Several Board members expressed their concerns with particular aspects of the model - for example, the fact that higher residual value would lead to higher revenue recognition, effects of contingent rentals as well as usage of revaluation model under IFRSs).
The Boards continued their discussion with the definition of the residual asset. The staff suggested that as the lessor would be unable to access the benefits associated with the underlying asset until the end of the lease, the valuation of the residual asset should reflect the time value of money. Several Board members were concerned that such definition would differ from the residual value defined in IAS 16 as well as definition under US GAAP and did not understand how such difference could be justified. Several Board members expressed their concerns that effects of accretion of the value of the residual asset (and accelerated depreciation patterns) might lead to recognition of the day one gain.
In addition several IASB members were concerned that the proposed guidance on valuation of the residual asset would contradict the revaluation guidance under IFRSs. They questioned how different is the revaluation asset from the PPE under IAS 16.
One Board member questioned the usage of discount rate - the nature of the asset risk related to residual asset is different to the credit risk related to the receivable thus potentially leading to different discount rates. The staff noted that in practice a combined rate is being used as separation of the rates in very complicated.
In addition one Board member asked the staff to explore the interactions of the proposed guidance on residual assets with the guidance on investment property.
As the proposal to require re-measurement of the residual asset to fair value did not receive a sufficient support, the Boards considered the alternative of an allocation of the previous carrying amount of the underlying asset that would be frozen at inception and subsequently tested for impairment.
At that point, the Boards asked the staff to explore the implications of that approach and present them on a numerical example. Some Board members doubted the viability of the approach (mechanics of journal entries at the end of the period, potential for lump gains at the end of the lease for very short or very long leases as well as potential for underreporting of income from the leases.) The staff pledged to present examples of application of this model at the Wednesday's meeting.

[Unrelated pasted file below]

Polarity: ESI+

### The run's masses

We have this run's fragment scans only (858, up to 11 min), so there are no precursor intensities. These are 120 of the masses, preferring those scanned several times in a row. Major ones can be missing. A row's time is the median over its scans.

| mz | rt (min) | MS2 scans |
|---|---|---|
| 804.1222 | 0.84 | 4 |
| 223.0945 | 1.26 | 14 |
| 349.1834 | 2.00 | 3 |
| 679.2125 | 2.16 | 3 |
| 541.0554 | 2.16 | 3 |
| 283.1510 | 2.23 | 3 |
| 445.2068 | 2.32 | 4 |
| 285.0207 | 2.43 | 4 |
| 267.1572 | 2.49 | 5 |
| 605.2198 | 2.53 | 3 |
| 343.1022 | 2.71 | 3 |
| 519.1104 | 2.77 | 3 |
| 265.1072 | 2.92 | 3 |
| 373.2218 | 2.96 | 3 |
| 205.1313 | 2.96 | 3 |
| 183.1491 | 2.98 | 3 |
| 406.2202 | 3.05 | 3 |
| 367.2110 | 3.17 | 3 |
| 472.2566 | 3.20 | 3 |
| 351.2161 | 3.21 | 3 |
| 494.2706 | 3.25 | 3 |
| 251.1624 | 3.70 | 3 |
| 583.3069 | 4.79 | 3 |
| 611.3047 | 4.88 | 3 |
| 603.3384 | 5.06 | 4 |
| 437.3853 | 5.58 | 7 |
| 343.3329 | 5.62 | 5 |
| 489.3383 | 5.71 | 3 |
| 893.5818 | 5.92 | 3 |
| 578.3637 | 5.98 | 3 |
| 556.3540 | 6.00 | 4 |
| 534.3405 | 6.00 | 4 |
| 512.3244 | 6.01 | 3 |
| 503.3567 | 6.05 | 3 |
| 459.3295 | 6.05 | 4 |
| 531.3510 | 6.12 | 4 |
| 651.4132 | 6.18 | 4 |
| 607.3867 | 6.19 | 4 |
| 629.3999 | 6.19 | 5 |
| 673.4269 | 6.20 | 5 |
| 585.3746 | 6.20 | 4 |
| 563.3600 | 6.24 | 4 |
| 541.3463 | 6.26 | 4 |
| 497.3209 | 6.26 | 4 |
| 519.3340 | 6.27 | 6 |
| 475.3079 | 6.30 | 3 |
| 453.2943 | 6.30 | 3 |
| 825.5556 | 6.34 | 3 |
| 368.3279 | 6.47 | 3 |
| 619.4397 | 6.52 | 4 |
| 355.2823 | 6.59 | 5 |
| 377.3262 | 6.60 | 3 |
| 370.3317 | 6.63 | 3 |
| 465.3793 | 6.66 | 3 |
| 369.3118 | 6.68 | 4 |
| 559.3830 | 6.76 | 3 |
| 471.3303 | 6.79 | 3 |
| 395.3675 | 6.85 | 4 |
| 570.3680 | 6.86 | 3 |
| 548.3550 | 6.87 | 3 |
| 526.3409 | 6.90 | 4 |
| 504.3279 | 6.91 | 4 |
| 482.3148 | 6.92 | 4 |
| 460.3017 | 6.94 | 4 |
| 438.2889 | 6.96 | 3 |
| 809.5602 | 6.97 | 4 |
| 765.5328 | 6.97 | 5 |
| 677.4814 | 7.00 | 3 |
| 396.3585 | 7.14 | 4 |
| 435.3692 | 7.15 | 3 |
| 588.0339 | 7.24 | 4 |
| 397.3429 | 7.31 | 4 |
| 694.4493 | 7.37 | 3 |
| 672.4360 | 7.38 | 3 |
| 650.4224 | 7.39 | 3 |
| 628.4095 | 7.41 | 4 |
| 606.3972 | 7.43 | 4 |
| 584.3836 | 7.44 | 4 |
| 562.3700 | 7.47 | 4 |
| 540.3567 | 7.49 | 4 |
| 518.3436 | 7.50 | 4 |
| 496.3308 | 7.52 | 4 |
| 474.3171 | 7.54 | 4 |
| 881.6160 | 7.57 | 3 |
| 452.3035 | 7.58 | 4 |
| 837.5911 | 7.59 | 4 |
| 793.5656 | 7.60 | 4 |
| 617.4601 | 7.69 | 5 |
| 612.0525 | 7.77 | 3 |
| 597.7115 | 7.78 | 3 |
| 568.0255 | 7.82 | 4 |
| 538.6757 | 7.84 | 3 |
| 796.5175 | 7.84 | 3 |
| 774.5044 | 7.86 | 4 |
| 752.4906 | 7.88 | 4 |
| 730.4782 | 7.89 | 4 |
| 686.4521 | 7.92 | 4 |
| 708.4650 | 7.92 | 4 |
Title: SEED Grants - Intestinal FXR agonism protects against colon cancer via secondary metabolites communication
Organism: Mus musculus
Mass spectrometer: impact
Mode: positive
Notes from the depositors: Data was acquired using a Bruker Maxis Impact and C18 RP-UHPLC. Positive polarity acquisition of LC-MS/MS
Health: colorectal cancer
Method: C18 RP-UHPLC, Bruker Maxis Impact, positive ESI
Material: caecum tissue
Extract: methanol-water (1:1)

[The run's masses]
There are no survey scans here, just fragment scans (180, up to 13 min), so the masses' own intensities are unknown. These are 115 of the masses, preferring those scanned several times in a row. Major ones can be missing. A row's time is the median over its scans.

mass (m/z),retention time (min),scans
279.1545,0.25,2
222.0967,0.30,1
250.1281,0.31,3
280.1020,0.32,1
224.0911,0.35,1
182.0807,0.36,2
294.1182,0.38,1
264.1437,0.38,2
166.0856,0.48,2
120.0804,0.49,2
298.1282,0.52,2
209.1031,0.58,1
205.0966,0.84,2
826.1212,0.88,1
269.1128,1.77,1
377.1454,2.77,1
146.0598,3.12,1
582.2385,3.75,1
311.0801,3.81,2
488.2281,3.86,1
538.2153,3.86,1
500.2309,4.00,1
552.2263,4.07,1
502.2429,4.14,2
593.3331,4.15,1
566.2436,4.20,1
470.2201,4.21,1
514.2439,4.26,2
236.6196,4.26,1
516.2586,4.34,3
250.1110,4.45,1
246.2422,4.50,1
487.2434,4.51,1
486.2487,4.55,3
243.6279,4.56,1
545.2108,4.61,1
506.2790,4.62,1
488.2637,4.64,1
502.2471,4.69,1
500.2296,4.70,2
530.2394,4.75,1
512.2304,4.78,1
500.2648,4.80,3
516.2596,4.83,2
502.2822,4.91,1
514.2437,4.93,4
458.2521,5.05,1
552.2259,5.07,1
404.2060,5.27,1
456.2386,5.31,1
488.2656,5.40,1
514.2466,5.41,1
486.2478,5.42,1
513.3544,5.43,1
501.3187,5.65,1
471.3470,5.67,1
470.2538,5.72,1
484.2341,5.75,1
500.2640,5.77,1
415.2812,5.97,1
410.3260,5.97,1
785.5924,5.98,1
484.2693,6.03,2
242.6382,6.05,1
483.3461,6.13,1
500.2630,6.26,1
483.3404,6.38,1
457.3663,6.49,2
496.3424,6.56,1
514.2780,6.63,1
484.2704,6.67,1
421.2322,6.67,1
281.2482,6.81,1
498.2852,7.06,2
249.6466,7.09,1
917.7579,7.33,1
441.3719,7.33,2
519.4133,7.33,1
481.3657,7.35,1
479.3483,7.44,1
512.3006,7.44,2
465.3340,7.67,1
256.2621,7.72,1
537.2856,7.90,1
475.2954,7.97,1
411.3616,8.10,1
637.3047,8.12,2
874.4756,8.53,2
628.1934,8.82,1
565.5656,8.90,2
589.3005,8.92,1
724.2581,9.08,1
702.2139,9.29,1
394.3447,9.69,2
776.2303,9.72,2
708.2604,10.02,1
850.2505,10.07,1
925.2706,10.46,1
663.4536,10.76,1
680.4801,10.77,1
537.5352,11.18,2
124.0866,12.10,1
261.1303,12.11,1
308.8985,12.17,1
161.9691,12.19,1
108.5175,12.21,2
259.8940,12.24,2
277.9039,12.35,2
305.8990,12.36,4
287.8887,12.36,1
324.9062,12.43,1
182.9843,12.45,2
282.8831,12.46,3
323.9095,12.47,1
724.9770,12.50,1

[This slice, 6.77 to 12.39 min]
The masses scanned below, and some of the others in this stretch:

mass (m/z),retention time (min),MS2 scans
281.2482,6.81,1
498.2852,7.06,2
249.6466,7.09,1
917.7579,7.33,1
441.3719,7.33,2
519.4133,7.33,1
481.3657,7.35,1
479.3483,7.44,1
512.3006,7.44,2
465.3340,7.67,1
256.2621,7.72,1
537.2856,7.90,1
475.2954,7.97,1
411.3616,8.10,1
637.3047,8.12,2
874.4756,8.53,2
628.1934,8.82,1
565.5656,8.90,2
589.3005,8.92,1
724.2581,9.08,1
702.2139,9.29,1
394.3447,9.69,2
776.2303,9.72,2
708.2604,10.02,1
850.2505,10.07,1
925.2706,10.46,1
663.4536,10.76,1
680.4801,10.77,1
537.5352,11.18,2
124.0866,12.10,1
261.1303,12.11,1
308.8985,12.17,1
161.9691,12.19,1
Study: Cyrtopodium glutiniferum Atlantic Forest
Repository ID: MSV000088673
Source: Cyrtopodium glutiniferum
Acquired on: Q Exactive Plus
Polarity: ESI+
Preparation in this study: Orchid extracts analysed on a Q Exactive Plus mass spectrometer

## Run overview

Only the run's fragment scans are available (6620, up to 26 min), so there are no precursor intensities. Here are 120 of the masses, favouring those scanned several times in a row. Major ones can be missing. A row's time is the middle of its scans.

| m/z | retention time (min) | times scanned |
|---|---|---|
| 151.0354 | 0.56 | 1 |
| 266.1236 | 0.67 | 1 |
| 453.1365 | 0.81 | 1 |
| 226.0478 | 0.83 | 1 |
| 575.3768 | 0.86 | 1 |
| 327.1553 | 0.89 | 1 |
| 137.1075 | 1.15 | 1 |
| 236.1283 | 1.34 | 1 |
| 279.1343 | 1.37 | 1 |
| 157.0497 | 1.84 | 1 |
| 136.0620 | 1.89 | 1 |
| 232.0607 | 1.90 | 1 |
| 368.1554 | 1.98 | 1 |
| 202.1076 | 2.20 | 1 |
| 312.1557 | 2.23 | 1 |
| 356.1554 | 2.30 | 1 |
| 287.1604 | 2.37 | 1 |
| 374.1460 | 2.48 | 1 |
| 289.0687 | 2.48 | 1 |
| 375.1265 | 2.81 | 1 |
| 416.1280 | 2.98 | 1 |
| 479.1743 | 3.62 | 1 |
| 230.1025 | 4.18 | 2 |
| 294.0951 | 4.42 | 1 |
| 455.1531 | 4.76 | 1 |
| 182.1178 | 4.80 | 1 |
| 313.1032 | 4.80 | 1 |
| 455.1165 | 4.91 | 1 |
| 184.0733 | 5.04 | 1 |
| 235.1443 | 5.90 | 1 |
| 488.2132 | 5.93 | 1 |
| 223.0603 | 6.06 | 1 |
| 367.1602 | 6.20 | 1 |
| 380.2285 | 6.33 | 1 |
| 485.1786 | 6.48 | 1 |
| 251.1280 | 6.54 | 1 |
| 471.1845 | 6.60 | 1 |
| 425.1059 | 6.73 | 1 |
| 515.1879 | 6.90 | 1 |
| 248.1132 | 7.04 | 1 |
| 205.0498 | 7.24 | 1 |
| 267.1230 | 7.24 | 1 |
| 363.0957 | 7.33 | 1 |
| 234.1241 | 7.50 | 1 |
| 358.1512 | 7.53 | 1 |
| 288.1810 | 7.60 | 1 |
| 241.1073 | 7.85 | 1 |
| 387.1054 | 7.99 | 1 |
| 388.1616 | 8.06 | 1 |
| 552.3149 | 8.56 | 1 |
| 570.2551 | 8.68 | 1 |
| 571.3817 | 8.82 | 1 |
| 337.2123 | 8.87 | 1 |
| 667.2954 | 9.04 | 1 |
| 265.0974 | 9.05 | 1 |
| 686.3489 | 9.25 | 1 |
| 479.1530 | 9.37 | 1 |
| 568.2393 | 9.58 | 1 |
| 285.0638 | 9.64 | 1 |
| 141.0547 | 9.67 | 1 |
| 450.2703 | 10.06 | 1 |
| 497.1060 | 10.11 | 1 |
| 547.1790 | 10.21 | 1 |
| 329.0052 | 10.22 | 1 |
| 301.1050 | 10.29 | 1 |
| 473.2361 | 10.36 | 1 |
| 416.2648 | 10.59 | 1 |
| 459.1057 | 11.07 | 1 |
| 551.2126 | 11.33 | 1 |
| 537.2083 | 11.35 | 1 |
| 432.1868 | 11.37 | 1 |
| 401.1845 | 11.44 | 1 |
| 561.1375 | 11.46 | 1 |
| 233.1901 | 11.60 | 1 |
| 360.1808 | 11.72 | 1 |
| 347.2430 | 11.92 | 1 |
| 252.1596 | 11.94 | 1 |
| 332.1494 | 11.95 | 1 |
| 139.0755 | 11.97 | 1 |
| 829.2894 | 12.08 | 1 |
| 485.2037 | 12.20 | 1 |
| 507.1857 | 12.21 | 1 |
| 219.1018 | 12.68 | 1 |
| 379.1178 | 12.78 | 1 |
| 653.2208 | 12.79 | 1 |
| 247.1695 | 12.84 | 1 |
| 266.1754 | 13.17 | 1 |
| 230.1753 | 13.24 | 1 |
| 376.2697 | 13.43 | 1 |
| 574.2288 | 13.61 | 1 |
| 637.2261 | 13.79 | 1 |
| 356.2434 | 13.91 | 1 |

Treatment of options
The staff proposed the same overall approach to leases with options to extend or terminate as under the performance obligation approach. The majority of the Boards agreed, even though some Board members echoed the arguments for a different treatment for options for lessors and for lessees and suggested separate treatment of options for lessors. On the other hand, other Board members stressed the need for consistency. Finally, the Boards agreed (the IASB with the tightest of margins) that initial measurement of the residual asset recognised by the lessor should be consistent with the assessed leased term (i.e. the longest possible lease term that is more likely than not to occur).
The Boards considered subsequent measurement of leases with options to extend or terminate. Given the consideration of the decision to freeze the cost allocation of residual value at inception, the Boards asked the staff to consider impact of that decision on the subsequent measurement of these options on examples as well as consideration of the different treatment of extending and shortening the expectations of the term.
Consistently with the earlier decision on performance obligation approach, the Boards asked the staff to analyse the broader implications of the purchase options for lessor accounting. The Boards also clarified that given that analysis they would like to consider its impact on the treatment of purchase options on lessee accounting. The staff would provide this additional analysis at a following meeting.
The Boards considered the impact of contingent rentals and residual value guarantees and accounting for subleases on the derecognition approach. The Boards would continue their discussion on leases on their Wednesday meeting when they would cover the remaining aspects of the derecognition model.